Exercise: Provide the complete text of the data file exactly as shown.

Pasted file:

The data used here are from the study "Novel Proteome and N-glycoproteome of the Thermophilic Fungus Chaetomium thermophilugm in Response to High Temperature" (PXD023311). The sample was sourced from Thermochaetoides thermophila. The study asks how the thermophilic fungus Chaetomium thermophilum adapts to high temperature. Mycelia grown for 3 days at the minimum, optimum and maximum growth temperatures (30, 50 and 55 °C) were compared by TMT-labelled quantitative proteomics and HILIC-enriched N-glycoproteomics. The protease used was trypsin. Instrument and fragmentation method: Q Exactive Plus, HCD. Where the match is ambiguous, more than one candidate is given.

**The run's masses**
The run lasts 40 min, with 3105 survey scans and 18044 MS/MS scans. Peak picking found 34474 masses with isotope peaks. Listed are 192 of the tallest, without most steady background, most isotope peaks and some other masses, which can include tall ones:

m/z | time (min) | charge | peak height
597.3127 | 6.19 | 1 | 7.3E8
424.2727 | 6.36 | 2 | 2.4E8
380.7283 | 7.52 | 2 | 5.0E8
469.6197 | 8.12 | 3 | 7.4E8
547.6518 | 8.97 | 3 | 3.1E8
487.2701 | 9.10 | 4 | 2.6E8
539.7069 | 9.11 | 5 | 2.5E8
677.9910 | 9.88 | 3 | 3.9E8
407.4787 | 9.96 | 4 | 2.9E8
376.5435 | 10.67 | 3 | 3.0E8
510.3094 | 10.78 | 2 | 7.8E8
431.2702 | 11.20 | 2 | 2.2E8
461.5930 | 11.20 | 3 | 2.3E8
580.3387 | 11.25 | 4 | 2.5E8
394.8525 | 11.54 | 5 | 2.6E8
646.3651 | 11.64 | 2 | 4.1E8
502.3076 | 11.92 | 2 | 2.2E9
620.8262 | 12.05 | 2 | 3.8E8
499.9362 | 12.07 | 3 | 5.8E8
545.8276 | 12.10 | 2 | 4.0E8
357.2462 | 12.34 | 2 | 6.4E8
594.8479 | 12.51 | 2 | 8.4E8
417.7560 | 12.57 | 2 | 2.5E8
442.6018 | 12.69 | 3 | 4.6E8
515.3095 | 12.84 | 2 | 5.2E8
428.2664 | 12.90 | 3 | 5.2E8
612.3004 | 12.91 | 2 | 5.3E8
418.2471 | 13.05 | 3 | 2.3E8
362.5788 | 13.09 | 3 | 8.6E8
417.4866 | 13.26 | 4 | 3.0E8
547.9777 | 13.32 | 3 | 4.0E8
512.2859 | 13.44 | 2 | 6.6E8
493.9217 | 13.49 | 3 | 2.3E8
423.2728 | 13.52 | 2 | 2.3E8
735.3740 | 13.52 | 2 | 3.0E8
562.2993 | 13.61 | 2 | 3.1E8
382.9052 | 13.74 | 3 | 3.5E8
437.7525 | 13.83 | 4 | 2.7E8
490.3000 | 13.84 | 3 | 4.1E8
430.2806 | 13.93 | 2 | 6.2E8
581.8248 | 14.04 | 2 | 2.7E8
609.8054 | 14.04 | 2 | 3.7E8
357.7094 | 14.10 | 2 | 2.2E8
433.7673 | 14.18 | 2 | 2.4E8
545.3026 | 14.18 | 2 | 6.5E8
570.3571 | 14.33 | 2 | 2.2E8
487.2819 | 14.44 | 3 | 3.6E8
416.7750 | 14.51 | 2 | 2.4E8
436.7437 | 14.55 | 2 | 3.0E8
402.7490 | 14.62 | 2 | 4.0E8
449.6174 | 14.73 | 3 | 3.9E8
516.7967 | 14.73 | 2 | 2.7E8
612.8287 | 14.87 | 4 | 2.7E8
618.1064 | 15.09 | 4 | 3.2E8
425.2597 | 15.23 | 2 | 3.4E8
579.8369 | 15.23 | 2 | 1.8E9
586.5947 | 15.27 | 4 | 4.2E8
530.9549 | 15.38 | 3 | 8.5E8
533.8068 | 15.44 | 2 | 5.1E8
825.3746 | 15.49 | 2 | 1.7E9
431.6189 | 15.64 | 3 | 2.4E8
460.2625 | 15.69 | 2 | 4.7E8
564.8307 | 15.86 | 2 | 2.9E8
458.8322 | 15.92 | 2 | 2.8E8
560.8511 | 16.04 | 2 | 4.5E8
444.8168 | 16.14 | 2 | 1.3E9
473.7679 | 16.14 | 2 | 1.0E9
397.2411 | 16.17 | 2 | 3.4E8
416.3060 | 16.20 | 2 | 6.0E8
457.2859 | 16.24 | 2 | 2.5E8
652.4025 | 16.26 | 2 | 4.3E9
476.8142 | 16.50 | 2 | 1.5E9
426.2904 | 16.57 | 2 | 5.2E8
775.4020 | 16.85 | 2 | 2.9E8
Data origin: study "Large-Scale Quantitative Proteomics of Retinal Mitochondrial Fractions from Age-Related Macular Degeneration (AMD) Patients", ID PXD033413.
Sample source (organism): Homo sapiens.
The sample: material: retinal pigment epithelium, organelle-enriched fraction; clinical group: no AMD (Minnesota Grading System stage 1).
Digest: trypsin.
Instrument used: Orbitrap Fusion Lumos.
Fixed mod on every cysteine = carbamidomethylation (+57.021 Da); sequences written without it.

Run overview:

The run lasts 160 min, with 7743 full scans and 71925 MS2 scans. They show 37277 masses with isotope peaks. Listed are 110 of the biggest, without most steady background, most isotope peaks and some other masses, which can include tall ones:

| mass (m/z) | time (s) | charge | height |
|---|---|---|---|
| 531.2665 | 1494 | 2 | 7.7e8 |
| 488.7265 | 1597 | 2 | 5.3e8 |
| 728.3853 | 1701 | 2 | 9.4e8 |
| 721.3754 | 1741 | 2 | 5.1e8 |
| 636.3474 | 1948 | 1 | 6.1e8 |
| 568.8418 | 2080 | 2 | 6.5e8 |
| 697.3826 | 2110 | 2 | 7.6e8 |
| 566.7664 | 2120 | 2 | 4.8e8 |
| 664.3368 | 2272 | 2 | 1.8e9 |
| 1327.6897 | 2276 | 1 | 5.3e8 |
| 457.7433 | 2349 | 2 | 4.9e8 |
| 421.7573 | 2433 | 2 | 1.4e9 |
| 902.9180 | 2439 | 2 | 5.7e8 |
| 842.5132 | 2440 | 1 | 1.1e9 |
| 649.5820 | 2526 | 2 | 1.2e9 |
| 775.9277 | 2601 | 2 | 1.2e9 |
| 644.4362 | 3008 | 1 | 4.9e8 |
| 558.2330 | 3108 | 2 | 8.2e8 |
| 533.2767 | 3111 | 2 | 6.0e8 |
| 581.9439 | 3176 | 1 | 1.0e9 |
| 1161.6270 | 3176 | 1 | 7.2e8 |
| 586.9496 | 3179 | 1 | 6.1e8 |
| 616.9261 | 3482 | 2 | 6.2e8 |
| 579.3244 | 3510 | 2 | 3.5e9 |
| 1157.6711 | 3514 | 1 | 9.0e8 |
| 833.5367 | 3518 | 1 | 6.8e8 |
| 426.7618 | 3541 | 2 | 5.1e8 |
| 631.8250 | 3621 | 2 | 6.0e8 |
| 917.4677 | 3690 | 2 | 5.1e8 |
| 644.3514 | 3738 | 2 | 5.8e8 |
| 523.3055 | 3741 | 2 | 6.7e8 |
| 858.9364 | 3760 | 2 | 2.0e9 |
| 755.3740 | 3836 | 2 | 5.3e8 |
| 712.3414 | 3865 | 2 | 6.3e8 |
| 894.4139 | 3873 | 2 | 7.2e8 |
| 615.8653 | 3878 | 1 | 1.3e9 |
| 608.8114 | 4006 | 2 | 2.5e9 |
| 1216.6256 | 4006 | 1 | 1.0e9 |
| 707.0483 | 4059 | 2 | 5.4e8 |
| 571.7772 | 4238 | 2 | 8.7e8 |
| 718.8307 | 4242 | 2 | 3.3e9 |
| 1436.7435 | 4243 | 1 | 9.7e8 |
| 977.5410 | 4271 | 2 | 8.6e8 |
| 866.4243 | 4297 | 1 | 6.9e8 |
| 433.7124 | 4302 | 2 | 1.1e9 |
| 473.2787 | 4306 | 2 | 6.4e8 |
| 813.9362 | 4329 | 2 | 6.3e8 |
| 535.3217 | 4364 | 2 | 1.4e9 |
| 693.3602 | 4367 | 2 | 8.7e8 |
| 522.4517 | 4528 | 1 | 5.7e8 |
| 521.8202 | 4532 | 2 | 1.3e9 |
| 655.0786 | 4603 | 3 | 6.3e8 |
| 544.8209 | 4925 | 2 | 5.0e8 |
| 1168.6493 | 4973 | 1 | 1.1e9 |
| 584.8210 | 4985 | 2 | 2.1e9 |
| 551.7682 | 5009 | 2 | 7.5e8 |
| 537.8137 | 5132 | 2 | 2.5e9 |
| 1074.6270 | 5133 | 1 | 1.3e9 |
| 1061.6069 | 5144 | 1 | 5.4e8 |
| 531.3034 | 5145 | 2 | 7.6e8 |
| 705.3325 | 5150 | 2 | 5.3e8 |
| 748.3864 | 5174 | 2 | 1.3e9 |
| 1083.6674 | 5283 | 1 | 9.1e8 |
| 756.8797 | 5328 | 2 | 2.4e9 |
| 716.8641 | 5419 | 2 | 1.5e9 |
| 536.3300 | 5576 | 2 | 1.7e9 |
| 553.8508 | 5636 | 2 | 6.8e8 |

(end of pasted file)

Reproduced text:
The data used here are from the study "Novel Proteome and N-glycoproteome of the Thermophilic Fungus Chaetomium thermophilugm in Response to High Temperature" (PXD023311). The sample was sourced from Thermochaetoides thermophila. The study asks how the thermophilic fungus Chaetomium thermophilum adapts to high temperature. Mycelia grown for 3 days at the minimum, optimum and maximum growth temperatures (30, 50 and 55 °C) were compared by TMT-labelled quantitative proteomics and HILIC-enriched N-glycoproteomics. The protease used was trypsin. Instrument and fragmentation method: Q Exactive Plus, HCD. Where the match is ambiguous, more than one candidate is given.

**The run's masses**
The run lasts 40 min, with 3105 survey scans and 18044 MS/MS scans. Peak picking found 34474 masses with isotope peaks. Listed are 192 of the tallest, without most steady background, most isotope peaks and some other masses, which can include tall ones:

m/z | time (min) | charge | peak height
597.3127 | 6.19 | 1 | 7.3E8
424.2727 | 6.36 | 2 | 2.4E8
380.7283 | 7.52 | 2 | 5.0E8
469.6197 | 8.12 | 3 | 7.4E8
547.6518 | 8.97 | 3 | 3.1E8
487.2701 | 9.10 | 4 | 2.6E8
539.7069 | 9.11 | 5 | 2.5E8
677.9910 | 9.88 | 3 | 3.9E8
407.4787 | 9.96 | 4 | 2.9E8
376.5435 | 10.67 | 3 | 3.0E8
510.3094 | 10.78 | 2 | 7.8E8
431.2702 | 11.20 | 2 | 2.2E8
461.5930 | 11.20 | 3 | 2.3E8
580.3387 | 11.25 | 4 | 2.5E8
394.8525 | 11.54 | 5 | 2.6E8
646.3651 | 11.64 | 2 | 4.1E8
502.3076 | 11.92 | 2 | 2.2E9
620.8262 | 12.05 | 2 | 3.8E8
499.9362 | 12.07 | 3 | 5.8E8
545.8276 | 12.10 | 2 | 4.0E8
357.2462 | 12.34 | 2 | 6.4E8
594.8479 | 12.51 | 2 | 8.4E8
417.7560 | 12.57 | 2 | 2.5E8
442.6018 | 12.69 | 3 | 4.6E8
515.3095 | 12.84 | 2 | 5.2E8
428.2664 | 12.90 | 3 | 5.2E8
612.3004 | 12.91 | 2 | 5.3E8
418.2471 | 13.05 | 3 | 2.3E8
362.5788 | 13.09 | 3 | 8.6E8
417.4866 | 13.26 | 4 | 3.0E8
547.9777 | 13.32 | 3 | 4.0E8
512.2859 | 13.44 | 2 | 6.6E8
493.9217 | 13.49 | 3 | 2.3E8
423.2728 | 13.52 | 2 | 2.3E8
735.3740 | 13.52 | 2 | 3.0E8
562.2993 | 13.61 | 2 | 3.1E8
382.9052 | 13.74 | 3 | 3.5E8
437.7525 | 13.83 | 4 | 2.7E8
490.3000 | 13.84 | 3 | 4.1E8
430.2806 | 13.93 | 2 | 6.2E8
581.8248 | 14.04 | 2 | 2.7E8
609.8054 | 14.04 | 2 | 3.7E8
357.7094 | 14.10 | 2 | 2.2E8
433.7673 | 14.18 | 2 | 2.4E8
545.3026 | 14.18 | 2 | 6.5E8
570.3571 | 14.33 | 2 | 2.2E8
487.2819 | 14.44 | 3 | 3.6E8
416.7750 | 14.51 | 2 | 2.4E8
436.7437 | 14.55 | 2 | 3.0E8
402.7490 | 14.62 | 2 | 4.0E8
449.6174 | 14.73 | 3 | 3.9E8
516.7967 | 14.73 | 2 | 2.7E8
612.8287 | 14.87 | 4 | 2.7E8
618.1064 | 15.09 | 4 | 3.2E8
425.2597 | 15.23 | 2 | 3.4E8
579.8369 | 15.23 | 2 | 1.8E9
586.5947 | 15.27 | 4 | 4.2E8
530.9549 | 15.38 | 3 | 8.5E8
533.8068 | 15.44 | 2 | 5.1E8
825.3746 | 15.49 | 2 | 1.7E9
431.6189 | 15.64 | 3 | 2.4E8
460.2625 | 15.69 | 2 | 4.7E8
564.8307 | 15.86 | 2 | 2.9E8
458.8322 | 15.92 | 2 | 2.8E8
560.8511 | 16.04 | 2 | 4.5E8
444.8168 | 16.14 | 2 | 1.3E9
473.7679 | 16.14 | 2 | 1.0E9
397.2411 | 16.17 | 2 | 3.4E8
416.3060 | 16.20 | 2 | 6.0E8
457.2859 | 16.24 | 2 | 2.5E8
652.4025 | 16.26 | 2 | 4.3E9
476.8142 | 16.50 | 2 | 1.5E9
426.2904 | 16.57 | 2 | 5.2E8
775.4020 | 16.85 | 2 | 2.9E8
Data origin: study "Large-Scale Quantitative Proteomics of Retinal Mitochondrial Fractions from Age-Related Macular Degeneration (AMD) Patients", ID PXD033413.
Sample source (organism): Homo sapiens.
The sample: material: retinal pigment epithelium, organelle-enriched fraction; clinical group: no AMD (Minnesota Grading System stage 1).
Digest: trypsin.
Instrument used: Orbitrap Fusion Lumos.
Fixed mod on every cysteine = carbamidomethylation (+57.021 Da); sequences written without it.

Run overview:

The run lasts 160 min, with 7743 full scans and 71925 MS2 scans. They show 37277 masses with isotope peaks. Listed are 110 of the biggest, without most steady background, most isotope peaks and some other masses, which can include tall ones:

| mass (m/z) | time (s) | charge | height |
|---|---|---|---|
| 531.2665 | 1494 | 2 | 7.7e8 |
| 488.7265 | 1597 | 2 | 5.3e8 |
| 728.3853 | 1701 | 2 | 9.4e8 |
| 721.3754 | 1741 | 2 | 5.1e8 |
| 636.3474 | 1948 | 1 | 6.1e8 |
| 568.8418 | 2080 | 2 | 6.5e8 |
| 697.3826 | 2110 | 2 | 7.6e8 |
| 566.7664 | 2120 | 2 | 4.8e8 |
| 664.3368 | 2272 | 2 | 1.8e9 |
| 1327.6897 | 2276 | 1 | 5.3e8 |
| 457.7433 | 2349 | 2 | 4.9e8 |
| 421.7573 | 2433 | 2 | 1.4e9 |
| 902.9180 | 2439 | 2 | 5.7e8 |
| 842.5132 | 2440 | 1 | 1.1e9 |
| 649.5820 | 2526 | 2 | 1.2e9 |
| 775.9277 | 2601 | 2 | 1.2e9 |
| 644.4362 | 3008 | 1 | 4.9e8 |
| 558.2330 | 3108 | 2 | 8.2e8 |
| 533.2767 | 3111 | 2 | 6.0e8 |
| 581.9439 | 3176 | 1 | 1.0e9 |
| 1161.6270 | 3176 | 1 | 7.2e8 |
| 586.9496 | 3179 | 1 | 6.1e8 |
| 616.9261 | 3482 | 2 | 6.2e8 |
| 579.3244 | 3510 | 2 | 3.5e9 |
| 1157.6711 | 3514 | 1 | 9.0e8 |
| 833.5367 | 3518 | 1 | 6.8e8 |
| 426.7618 | 3541 | 2 | 5.1e8 |
| 631.8250 | 3621 | 2 | 6.0e8 |
| 917.4677 | 3690 | 2 | 5.1e8 |
| 644.3514 | 3738 | 2 | 5.8e8 |
| 523.3055 | 3741 | 2 | 6.7e8 |
| 858.9364 | 3760 | 2 | 2.0e9 |
| 755.3740 | 3836 | 2 | 5.3e8 |
| 712.3414 | 3865 | 2 | 6.3e8 |
| 894.4139 | 3873 | 2 | 7.2e8 |
| 615.8653 | 3878 | 1 | 1.3e9 |
| 608.8114 | 4006 | 2 | 2.5e9 |
| 1216.6256 | 4006 | 1 | 1.0e9 |
| 707.0483 | 4059 | 2 | 5.4e8 |
| 571.7772 | 4238 | 2 | 8.7e8 |
| 718.8307 | 4242 | 2 | 3.3e9 |
| 1436.7435 | 4243 | 1 | 9.7e8 |
| 977.5410 | 4271 | 2 | 8.6e8 |
| 866.4243 | 4297 | 1 | 6.9e8 |
| 433.7124 | 4302 | 2 | 1.1e9 |
| 473.2787 | 4306 | 2 | 6.4e8 |
| 813.9362 | 4329 | 2 | 6.3e8 |
| 535.3217 | 4364 | 2 | 1.4e9 |
| 693.3602 | 4367 | 2 | 8.7e8 |
| 522.4517 | 4528 | 1 | 5.7e8 |
| 521.8202 | 4532 | 2 | 1.3e9 |
| 655.0786 | 4603 | 3 | 6.3e8 |
| 544.8209 | 4925 | 2 | 5.0e8 |
| 1168.6493 | 4973 | 1 | 1.1e9 |
| 584.8210 | 4985 | 2 | 2.1e9 |
| 551.7682 | 5009 | 2 | 7.5e8 |
| 537.8137 | 5132 | 2 | 2.5e9 |
| 1074.6270 | 5133 | 1 | 1.3e9 |
| 1061.6069 | 5144 | 1 | 5.4e8 |
| 531.3034 | 5145 | 2 | 7.6e8 |
| 705.3325 | 5150 | 2 | 5.3e8 |
| 748.3864 | 5174 | 2 | 1.3e9 |
| 1083.6674 | 5283 | 1 | 9.1e8 |
| 756.8797 | 5328 | 2 | 2.4e9 |
| 716.8641 | 5419 | 2 | 1.5e9 |
| 536.3300 | 5576 | 2 | 1.7e9 |
| 553.8508 | 5636 | 2 | 6.8e8 |